If at first you do not succeed, try, try again. This seems to be Balak's motto, as he takes Balaam to another location, builds another 7 altars, and sacrifices another 7 rams and bulls (Numbers 23:13-14).

Balaam then goes “over there” to meet with God. God tells him to tell Balak that God is not like a man, that he would lie, or change his mind, or promise something and not fulfill it. (Of course, that contradicts passages such as Numbers 22:13 and Numbers 22:20 where God did change His mind and all three times God repented.) God goes on to say that no misfortune or misery is seen in the Israelites because God is with them. (And this contradicts other passages as well, such as when God killed some Israelites for wanting variety in their diets.) Furthermore, God says the Israelites like a lion which will not rest until it drinks the blood of its victims (Numbers 23:15-24).

As you may imagine, Balak is again not happy, but he is still persistent. The chapter closes out with another 7 altars built and another 14 sacrifices made (Numbers 23:25-30), but the story continues in Numbers 24.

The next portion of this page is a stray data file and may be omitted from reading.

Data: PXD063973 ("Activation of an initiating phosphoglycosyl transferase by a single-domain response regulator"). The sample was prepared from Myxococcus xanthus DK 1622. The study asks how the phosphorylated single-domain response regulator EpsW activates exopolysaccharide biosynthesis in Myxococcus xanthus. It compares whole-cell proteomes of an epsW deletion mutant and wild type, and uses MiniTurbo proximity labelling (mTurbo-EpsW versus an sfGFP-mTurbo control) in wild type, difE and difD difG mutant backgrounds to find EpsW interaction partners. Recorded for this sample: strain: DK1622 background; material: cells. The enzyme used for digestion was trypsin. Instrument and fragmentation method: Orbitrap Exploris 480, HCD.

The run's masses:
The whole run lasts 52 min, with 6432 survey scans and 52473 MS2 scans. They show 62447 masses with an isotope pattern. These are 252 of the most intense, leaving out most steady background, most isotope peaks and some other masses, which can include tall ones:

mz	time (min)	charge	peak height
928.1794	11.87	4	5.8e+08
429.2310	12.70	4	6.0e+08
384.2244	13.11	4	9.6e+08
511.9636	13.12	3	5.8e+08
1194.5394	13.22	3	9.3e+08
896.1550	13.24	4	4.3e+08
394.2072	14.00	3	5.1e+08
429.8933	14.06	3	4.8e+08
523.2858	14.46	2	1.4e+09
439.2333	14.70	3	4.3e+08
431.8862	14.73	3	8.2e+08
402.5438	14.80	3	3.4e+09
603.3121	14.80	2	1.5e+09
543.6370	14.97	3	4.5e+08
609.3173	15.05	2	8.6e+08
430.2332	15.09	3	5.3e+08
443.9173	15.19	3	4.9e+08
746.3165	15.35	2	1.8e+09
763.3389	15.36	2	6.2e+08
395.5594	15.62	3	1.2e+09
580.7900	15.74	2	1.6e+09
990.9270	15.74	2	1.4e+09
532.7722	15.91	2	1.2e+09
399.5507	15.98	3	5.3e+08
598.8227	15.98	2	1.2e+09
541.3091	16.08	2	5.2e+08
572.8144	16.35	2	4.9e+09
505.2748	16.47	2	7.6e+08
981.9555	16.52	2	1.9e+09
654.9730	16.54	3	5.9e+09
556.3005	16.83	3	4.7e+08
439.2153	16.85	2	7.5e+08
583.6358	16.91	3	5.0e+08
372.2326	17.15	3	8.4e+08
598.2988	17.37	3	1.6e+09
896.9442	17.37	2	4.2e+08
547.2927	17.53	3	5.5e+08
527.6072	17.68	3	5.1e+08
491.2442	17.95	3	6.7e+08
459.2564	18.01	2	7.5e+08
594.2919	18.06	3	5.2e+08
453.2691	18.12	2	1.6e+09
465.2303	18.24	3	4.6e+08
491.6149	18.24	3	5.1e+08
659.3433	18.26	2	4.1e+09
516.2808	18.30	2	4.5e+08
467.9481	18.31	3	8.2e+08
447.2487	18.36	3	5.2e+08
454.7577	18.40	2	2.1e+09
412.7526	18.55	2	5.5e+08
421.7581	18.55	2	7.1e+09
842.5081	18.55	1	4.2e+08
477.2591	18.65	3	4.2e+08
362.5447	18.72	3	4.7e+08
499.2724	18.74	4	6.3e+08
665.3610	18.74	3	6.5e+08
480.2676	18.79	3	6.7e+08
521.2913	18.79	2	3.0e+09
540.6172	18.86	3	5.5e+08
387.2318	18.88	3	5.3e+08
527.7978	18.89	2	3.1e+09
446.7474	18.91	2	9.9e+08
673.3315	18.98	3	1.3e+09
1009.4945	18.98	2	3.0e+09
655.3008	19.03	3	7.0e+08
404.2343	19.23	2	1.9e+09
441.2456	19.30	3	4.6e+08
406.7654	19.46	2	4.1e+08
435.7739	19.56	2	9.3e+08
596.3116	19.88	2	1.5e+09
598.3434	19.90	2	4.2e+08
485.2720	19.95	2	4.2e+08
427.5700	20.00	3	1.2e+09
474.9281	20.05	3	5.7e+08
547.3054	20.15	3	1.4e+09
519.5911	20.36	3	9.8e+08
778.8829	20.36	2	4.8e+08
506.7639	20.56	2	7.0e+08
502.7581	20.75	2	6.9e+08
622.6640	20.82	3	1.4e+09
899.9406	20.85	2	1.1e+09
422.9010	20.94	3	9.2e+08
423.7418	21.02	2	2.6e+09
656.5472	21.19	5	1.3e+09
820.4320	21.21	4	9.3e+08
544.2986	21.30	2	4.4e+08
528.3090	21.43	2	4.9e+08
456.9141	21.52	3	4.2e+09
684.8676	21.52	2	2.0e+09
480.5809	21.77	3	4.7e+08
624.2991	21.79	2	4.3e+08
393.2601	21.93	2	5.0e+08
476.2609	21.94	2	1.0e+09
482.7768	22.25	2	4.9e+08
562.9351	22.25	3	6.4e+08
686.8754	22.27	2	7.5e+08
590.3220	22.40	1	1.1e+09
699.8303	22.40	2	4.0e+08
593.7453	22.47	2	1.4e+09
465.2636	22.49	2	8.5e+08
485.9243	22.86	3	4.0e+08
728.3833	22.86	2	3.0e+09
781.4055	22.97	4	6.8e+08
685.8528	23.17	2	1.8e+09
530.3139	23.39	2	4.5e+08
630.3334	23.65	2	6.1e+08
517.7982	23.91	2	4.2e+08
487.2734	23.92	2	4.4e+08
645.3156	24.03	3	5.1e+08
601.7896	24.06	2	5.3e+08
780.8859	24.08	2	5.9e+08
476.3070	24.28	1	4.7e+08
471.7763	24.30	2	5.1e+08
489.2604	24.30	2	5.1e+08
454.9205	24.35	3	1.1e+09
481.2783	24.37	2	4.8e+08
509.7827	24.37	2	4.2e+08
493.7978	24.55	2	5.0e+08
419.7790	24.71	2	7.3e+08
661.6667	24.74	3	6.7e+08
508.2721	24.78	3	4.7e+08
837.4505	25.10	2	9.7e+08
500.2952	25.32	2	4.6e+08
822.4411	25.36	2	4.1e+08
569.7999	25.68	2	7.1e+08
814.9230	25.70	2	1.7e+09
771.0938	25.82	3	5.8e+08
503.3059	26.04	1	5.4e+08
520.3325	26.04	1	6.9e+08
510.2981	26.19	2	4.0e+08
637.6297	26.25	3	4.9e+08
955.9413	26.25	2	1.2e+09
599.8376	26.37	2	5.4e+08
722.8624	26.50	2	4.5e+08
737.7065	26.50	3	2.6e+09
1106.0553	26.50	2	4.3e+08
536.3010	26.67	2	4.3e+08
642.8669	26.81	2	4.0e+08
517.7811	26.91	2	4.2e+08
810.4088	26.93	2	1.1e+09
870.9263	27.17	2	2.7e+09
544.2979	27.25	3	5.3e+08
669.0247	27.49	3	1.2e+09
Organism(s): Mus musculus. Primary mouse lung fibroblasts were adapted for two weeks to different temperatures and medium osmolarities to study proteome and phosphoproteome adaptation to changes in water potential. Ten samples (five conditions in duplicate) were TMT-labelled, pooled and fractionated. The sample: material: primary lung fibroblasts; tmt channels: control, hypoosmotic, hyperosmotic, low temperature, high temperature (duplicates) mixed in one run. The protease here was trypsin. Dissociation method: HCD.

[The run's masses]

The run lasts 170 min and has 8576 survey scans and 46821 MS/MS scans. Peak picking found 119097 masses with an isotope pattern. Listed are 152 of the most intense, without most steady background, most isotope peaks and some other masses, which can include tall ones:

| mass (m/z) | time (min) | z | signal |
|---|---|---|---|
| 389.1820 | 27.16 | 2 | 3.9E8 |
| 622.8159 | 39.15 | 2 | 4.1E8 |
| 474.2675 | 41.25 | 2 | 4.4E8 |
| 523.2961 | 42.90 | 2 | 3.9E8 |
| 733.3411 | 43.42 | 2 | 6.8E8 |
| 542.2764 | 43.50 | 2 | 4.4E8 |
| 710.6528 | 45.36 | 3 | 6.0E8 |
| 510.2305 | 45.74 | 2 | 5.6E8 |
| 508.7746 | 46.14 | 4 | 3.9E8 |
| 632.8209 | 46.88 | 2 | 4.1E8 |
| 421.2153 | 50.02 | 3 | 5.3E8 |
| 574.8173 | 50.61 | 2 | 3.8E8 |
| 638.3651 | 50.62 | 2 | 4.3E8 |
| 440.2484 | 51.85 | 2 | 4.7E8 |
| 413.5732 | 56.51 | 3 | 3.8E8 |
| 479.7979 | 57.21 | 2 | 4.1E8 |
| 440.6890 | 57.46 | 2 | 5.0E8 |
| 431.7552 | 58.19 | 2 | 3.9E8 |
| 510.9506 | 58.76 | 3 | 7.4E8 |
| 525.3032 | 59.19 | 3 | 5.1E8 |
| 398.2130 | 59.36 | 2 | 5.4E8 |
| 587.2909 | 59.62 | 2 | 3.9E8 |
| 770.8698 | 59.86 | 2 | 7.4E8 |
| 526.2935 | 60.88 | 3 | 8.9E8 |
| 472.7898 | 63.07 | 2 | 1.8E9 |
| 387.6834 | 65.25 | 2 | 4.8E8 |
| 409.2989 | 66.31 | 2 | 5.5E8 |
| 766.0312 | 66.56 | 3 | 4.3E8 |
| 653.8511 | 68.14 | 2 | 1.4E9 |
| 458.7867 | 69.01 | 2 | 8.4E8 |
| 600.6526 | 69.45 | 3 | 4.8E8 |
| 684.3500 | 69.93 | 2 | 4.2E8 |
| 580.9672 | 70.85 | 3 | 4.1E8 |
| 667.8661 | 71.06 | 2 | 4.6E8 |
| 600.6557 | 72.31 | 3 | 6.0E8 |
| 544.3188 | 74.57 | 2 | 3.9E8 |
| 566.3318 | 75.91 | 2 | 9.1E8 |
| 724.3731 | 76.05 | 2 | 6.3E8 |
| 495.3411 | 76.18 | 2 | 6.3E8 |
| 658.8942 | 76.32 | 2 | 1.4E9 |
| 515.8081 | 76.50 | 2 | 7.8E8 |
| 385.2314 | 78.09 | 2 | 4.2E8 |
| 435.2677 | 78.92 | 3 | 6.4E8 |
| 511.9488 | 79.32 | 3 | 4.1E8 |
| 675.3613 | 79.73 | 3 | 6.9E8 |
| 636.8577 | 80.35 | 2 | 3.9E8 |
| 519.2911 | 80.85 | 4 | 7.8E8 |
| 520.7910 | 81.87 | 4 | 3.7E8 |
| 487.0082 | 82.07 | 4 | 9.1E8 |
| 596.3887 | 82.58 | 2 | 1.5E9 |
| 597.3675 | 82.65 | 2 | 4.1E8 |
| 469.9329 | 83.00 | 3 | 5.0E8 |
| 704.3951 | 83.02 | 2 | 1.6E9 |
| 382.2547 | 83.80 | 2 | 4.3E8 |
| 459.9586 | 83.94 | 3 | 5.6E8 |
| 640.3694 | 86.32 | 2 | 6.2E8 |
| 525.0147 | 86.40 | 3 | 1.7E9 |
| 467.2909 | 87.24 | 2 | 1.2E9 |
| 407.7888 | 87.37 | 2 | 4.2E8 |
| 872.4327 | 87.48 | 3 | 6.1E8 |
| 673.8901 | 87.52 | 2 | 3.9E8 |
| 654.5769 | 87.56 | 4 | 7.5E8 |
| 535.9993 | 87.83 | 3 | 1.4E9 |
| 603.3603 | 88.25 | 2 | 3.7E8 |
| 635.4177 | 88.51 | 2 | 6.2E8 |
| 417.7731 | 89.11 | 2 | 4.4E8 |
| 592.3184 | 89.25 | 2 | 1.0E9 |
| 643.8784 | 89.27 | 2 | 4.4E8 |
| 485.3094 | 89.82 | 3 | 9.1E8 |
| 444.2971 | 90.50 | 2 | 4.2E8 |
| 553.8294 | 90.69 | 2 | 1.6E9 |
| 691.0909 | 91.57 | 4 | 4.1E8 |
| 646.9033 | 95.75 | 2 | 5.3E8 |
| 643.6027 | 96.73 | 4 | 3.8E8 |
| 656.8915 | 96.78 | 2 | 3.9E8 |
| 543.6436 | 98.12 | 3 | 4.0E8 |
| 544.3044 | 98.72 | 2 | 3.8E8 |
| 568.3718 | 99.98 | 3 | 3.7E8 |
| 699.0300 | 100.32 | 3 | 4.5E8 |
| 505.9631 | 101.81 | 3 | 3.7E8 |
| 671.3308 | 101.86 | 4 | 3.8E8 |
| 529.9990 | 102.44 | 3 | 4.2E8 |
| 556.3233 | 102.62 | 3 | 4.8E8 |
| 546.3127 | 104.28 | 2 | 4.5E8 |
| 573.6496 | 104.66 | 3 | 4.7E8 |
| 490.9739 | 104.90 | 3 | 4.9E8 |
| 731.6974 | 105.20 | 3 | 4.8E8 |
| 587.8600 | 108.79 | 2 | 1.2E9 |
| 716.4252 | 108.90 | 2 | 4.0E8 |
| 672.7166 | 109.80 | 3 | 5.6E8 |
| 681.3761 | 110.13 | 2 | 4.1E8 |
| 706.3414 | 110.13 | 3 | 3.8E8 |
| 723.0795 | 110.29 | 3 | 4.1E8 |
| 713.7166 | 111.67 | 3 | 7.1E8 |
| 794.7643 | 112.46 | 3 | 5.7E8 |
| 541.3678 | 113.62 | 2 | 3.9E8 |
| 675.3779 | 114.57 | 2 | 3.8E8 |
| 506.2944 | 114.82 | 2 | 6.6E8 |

Numbers 24:1 states that Balaam did not resort to sorcery this time, and then Numbers 24:2 says that the Spirit of God came to him. This gives you the impression that Balaam had used some sorcery to talk to God the previous two times.

(You may recall that in a previous study we discussed Exodus 22:18, which calls for the death of sorceresses, female practitioners of sorcery, and noted that the death sentence did not extend to men. Balaam would seem to be a confirmation of that sexist policy as opposed to showing how God was against any sorcery in general.)

With the Spirit, Balaam rattles off whole chapter's worth of prophesy in Numbers 24:3-25. He blesses the Israelites, speaking of how powerful and mighty they are, how they will have a king who is greater than Agag of the Amalekites, and have an exalted kingdom (Numbers 24:3-8). Then Balaam goes on to say that whoever blesses them will be blessed, and whoever curses them will be cursed (Numbers 24:9).

Balak is angry, and tells Balaam to go home without being payed (Numbers 24:10-11).